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Comment: Qualls's Nonsensical Analysis of Nonexistent Works

  • James David Barber (a1)

Extract

James Barber's predictive theory of presidential behavior has evoked varied reactions, which have ranged from praise for its sensitization of readers to the fact that personality affects presidential performance, to criticisms for the emphasis that the theory places on personality, to questions about the validity of the theory. This article addresses itself to the criticisms and the questions.

Concerning the questions, it shows, first, that in analyzing presidents, Barber assumes the validity of “character” – the core construct of the theory. It shows, second, that Barber's earlier research on Connecticut legislators, from which “character” derives, does not empirically establish the construct.

Concerning the criticisms, the article isolates a possible origin of the psychological reductionism evident in Barber's explanations of presidential performance. The article identifies a similar reductionism in Barber's legislative research and attributes this reductionism to a fallacious extra-empirical argument.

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1 I tried that in The Question of Presidential Character,” Saturday Review (September 23, 1972), pp. 6266.

2 However, now that he has “published in the APSR,” he can of course be taken as an expert.

3 Barbels Typological Analysis of Political Leaders,” APSR, 71 (March, 1977), 184.

4 The Presidential Character: Predicting Performance in the White House (Prentice-Hall, 1972), pp. 1213. Quoting such summary passages out of context, without the mass of evidence on which they are based, sharply decreases their impact. But at least the meaning is clearer than the little phrases Mr. Quails extracts. For readers unfamiliar with the book, The Presidential Character devotes most of its 479 pages to biographical material.

5 Barber, , Presidential Character, pp. 9697.

6 Ibid., p. 42.

7 Barber, , Presidential Character, p. 43.

8 Ibid., pp. 56–57.

9 Ibid., pp. 97–98.

10 Barber, , Presidential Character, pp. 360361.

11 Ibid., pp. 375–376.

12 Ibid., p. 379.

13 Ibid., p. 380.

14 Barber, , Presidential Character, pp. 382383.

15 Ibid., p. 383.

16 Ibid., p. 384.

17 Ibid., p. 385.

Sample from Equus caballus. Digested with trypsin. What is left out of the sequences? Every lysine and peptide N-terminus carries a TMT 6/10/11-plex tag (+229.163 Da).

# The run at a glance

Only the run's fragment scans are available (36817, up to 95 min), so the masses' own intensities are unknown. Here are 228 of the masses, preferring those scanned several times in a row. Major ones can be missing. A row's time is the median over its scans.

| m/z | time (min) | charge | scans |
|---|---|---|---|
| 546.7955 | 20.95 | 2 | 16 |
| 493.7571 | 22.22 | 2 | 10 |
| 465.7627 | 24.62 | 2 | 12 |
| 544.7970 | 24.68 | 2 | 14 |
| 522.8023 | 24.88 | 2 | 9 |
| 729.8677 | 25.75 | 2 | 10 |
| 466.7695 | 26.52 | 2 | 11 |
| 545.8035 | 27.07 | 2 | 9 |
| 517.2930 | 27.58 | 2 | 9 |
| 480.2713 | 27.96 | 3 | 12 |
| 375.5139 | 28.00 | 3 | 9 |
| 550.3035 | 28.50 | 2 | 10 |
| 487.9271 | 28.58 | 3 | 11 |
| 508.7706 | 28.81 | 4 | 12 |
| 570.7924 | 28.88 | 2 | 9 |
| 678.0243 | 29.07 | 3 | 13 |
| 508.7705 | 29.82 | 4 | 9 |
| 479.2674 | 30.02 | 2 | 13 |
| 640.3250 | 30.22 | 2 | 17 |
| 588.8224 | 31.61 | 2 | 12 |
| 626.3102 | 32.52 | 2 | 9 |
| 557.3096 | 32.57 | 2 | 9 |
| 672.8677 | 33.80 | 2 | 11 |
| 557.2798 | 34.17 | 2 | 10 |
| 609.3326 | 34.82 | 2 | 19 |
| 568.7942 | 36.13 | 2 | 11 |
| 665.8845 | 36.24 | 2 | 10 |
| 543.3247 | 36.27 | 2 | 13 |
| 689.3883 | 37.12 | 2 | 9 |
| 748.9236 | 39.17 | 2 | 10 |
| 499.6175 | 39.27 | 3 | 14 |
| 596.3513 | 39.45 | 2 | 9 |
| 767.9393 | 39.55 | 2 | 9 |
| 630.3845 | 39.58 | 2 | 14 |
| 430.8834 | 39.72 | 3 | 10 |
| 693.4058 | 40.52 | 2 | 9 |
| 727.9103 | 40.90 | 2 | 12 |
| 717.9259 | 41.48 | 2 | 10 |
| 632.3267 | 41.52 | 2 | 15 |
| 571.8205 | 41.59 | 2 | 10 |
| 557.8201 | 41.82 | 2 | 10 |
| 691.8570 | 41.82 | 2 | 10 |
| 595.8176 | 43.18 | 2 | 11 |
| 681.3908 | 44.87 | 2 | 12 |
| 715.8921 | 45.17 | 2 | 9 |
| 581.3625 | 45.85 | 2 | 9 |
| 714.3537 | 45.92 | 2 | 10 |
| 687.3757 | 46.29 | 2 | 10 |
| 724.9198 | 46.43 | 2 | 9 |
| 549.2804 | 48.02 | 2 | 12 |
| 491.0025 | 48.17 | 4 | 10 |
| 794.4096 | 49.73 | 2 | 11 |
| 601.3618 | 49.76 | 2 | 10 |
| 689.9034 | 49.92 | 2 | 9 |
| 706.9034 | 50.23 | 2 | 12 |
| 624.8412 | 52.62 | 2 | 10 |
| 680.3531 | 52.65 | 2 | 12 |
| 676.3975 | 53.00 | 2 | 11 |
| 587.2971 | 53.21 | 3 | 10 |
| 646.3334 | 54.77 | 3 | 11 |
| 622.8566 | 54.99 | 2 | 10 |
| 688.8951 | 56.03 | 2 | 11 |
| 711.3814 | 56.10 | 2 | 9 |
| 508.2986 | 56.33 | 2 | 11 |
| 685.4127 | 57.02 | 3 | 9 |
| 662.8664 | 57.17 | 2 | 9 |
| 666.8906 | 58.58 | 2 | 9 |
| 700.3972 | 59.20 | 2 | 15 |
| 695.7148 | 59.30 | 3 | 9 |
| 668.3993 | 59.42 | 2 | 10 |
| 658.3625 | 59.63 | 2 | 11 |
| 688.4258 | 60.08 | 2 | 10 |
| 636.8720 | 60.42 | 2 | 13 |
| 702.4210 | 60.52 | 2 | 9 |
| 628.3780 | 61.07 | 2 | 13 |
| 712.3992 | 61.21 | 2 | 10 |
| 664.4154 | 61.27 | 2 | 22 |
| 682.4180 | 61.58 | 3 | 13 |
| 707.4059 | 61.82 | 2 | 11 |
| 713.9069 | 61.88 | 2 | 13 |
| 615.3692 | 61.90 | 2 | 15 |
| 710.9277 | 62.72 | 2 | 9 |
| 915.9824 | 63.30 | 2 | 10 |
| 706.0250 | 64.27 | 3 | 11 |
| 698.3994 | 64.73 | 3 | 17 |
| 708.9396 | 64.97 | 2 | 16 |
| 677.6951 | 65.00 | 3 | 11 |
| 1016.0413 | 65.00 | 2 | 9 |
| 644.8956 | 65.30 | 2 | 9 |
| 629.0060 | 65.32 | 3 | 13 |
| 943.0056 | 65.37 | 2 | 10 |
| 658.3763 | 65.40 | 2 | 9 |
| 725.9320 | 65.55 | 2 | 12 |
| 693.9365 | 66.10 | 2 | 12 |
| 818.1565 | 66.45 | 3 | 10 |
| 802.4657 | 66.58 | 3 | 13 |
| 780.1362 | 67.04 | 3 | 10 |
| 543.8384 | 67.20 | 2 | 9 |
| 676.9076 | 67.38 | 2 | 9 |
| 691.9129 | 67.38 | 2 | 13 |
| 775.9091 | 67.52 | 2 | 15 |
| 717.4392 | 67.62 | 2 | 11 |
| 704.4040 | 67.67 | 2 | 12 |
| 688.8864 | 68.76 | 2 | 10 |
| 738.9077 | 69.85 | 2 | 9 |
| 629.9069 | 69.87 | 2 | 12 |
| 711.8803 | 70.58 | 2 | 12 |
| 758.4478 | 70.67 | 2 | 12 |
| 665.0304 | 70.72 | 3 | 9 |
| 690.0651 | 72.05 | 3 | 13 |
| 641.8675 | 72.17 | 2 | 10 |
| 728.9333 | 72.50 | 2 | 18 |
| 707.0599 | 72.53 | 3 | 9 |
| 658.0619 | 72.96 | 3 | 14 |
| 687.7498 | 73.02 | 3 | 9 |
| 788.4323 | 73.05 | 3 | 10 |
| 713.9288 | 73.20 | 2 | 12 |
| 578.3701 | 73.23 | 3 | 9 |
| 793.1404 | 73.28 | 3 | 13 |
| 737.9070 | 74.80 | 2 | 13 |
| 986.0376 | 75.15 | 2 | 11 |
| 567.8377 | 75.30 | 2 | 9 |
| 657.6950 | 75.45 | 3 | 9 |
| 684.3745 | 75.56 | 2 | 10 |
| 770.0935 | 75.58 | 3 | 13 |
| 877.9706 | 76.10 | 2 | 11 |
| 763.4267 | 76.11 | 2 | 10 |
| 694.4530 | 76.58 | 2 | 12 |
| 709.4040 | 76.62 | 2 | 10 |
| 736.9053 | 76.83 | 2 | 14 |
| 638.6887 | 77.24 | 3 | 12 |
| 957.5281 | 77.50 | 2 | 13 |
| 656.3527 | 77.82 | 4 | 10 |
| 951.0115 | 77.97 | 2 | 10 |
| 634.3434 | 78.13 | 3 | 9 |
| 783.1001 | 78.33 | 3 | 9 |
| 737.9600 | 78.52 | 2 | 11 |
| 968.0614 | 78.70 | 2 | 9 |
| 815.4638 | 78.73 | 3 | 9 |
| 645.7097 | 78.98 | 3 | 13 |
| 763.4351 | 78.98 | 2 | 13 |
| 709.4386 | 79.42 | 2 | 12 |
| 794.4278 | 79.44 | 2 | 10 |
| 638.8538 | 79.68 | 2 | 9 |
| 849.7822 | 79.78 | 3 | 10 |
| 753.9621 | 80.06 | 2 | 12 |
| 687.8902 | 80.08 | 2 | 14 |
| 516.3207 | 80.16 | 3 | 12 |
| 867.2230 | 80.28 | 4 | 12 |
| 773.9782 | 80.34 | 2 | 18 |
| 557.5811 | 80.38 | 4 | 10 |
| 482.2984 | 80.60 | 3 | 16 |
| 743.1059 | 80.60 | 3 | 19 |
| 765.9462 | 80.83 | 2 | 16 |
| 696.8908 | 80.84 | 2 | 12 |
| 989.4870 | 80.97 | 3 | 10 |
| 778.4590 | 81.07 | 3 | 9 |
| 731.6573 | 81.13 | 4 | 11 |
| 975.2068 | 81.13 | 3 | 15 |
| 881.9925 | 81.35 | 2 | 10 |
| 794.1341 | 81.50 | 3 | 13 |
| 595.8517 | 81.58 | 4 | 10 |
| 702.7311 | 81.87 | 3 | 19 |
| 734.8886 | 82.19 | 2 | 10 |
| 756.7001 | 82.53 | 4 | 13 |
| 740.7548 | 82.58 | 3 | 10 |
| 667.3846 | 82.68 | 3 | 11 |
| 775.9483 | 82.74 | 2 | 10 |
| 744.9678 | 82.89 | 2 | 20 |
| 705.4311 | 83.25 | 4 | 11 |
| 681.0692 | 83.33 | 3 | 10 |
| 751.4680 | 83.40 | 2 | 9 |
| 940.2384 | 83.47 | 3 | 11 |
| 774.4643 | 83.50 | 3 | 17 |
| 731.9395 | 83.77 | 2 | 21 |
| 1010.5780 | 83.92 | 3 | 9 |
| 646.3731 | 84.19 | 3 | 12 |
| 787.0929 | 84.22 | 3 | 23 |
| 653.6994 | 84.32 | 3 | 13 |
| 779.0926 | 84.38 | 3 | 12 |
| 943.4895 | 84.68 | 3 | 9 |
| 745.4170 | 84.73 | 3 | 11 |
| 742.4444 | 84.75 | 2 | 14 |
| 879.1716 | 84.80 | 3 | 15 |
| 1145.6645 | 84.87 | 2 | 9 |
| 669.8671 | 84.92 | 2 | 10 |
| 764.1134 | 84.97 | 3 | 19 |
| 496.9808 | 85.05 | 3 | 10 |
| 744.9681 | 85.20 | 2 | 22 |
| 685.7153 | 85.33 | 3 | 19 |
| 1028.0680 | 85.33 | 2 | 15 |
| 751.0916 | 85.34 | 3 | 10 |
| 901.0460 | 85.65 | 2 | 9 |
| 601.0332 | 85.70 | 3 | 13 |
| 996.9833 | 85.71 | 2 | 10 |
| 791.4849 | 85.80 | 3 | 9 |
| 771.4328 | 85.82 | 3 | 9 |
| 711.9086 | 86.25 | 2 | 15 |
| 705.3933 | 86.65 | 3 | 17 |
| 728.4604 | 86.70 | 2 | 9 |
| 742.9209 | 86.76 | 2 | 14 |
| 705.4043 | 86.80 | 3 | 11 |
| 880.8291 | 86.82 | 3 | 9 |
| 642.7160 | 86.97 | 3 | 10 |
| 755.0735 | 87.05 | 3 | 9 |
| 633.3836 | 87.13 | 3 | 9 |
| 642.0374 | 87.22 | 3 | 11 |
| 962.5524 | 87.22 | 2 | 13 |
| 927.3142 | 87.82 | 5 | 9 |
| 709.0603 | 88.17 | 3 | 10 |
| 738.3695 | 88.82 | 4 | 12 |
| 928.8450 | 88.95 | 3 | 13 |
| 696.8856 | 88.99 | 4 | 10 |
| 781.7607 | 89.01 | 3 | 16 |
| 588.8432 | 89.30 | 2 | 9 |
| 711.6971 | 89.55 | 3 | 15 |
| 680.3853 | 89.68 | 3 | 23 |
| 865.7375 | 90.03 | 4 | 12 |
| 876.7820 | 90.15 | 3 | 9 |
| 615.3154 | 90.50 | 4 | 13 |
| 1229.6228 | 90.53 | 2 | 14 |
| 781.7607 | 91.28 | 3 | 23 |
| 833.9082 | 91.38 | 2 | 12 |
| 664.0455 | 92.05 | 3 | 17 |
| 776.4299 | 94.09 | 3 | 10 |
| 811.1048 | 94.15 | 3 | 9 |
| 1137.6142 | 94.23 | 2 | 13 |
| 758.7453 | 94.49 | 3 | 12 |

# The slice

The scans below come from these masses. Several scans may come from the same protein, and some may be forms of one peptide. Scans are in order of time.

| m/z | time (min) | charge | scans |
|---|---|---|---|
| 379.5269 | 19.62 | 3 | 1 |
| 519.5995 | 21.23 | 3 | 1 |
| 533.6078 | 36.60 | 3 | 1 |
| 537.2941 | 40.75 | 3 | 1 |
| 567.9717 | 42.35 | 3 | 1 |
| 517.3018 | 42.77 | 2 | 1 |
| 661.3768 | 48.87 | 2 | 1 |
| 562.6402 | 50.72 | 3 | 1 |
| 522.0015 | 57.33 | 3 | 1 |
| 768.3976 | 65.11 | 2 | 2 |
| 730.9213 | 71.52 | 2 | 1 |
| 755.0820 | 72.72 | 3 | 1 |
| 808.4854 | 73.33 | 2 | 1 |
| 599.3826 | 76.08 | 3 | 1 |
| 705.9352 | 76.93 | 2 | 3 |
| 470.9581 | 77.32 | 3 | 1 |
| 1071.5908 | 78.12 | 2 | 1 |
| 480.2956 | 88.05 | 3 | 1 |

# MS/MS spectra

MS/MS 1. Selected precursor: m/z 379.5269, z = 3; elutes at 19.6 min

18 Ibid., p. 387.

19 Ibid., p. 388.

20 Ibid., p. 389.

21 Ibid., p. 391.

22 Ibid., p. 292.

23 Ibid., p. 418.

24 Barber, , Presidential Character, pp. 441442.

25 “Barber's Typological Analysis,” p. 210. Mr. Quails now has the title of Bruce Mazlish's book (In Search of Nixon) right. Quails cites no evidence at all that Nixon was correctly predibted by others, others.

26 Strategies for Understanding Politicians,” American Journal of Political Science, 18 (Spring, 1974), 443467.

27 Whenever Quails exhausts his own vocabulary of synonyms, he quotes George quoting Barber.

28 The Presidential Character is about William Howard Taft, Woodrow Wilson, Warren G. Harding, Calvin Coolidge, Herbert Hoover, Franklin D. Roosevelt, Harry S. Truman, Dwight D. Eisenhower, John F. Kennedy, Lyndon B. Johnson, Richard M. Nixon, and presidents yet to be.

29 “Barber's Typological Analysis,” pp. 188–189.

30 Ibid., p. 189.

31 Loc. cit.

32 Barber, James David, “Coding Scheme for Presidential Biographies,” (mimeographed, January, 1968), p. 6.

33 Barber, , “Coding Scheme for Presidential Biographies,” p. 39.

34 “Barber's Typological Analysis,” p. 193.

35 Barber, , Presidential Character, p. 6.

36 ”Barber's Typological Analysis,” p. 183.

37 Barber, , Presidential Character, p. 11.

38 Barber, James David, The Lawmåkers (New Haven and London, Yale University Press, 1965), p. 213.

39 “Barber's Typological Analysis,” p. 209.

40 Barber, , Lawmakers, p. vii.

41 Barber, , Lawmakers, p. 17.

43 Barber, , Lawmakers, p. 15.

44 Ibid., p. 16.

45 Barber, , Lawmakers, pp. 271272.

46 Ibid., p. 141.

47 That is about all Table 8 shows. Why Mr. Quails would expect answers to the activity questions to correlate significantly with passive-negative affects (what he wants to call “attitude”) is beyond me. But beyond that, the matter is absurd. Tau and Fisher's Exact must blush to be applied in this fashion. Tables 10, 11, and 12 are equally mysterious. I should have been very much surprised to find convincingly high correlations in this table. What Mr. Quails is doing is giving the impression that I made predictions I did not make, We have a word fpr this in North Carolina.

48 As his paper progresses, Quails grasps at weaker and weaker straws. He is not even above relying on an obvious misquote from an inexperienced newspaper reporter who gets the matter garbled in his scrambled eggs at a breakfast interview.

49 Barber, , Lawmakers, p. 99.

50 Ibid., p. 274.

51 “Barber's Typological Analysis,” p. 211.

Comment: Qualls's Nonsensical Analysis of Nonexistent Works

  • James David Barber (a1)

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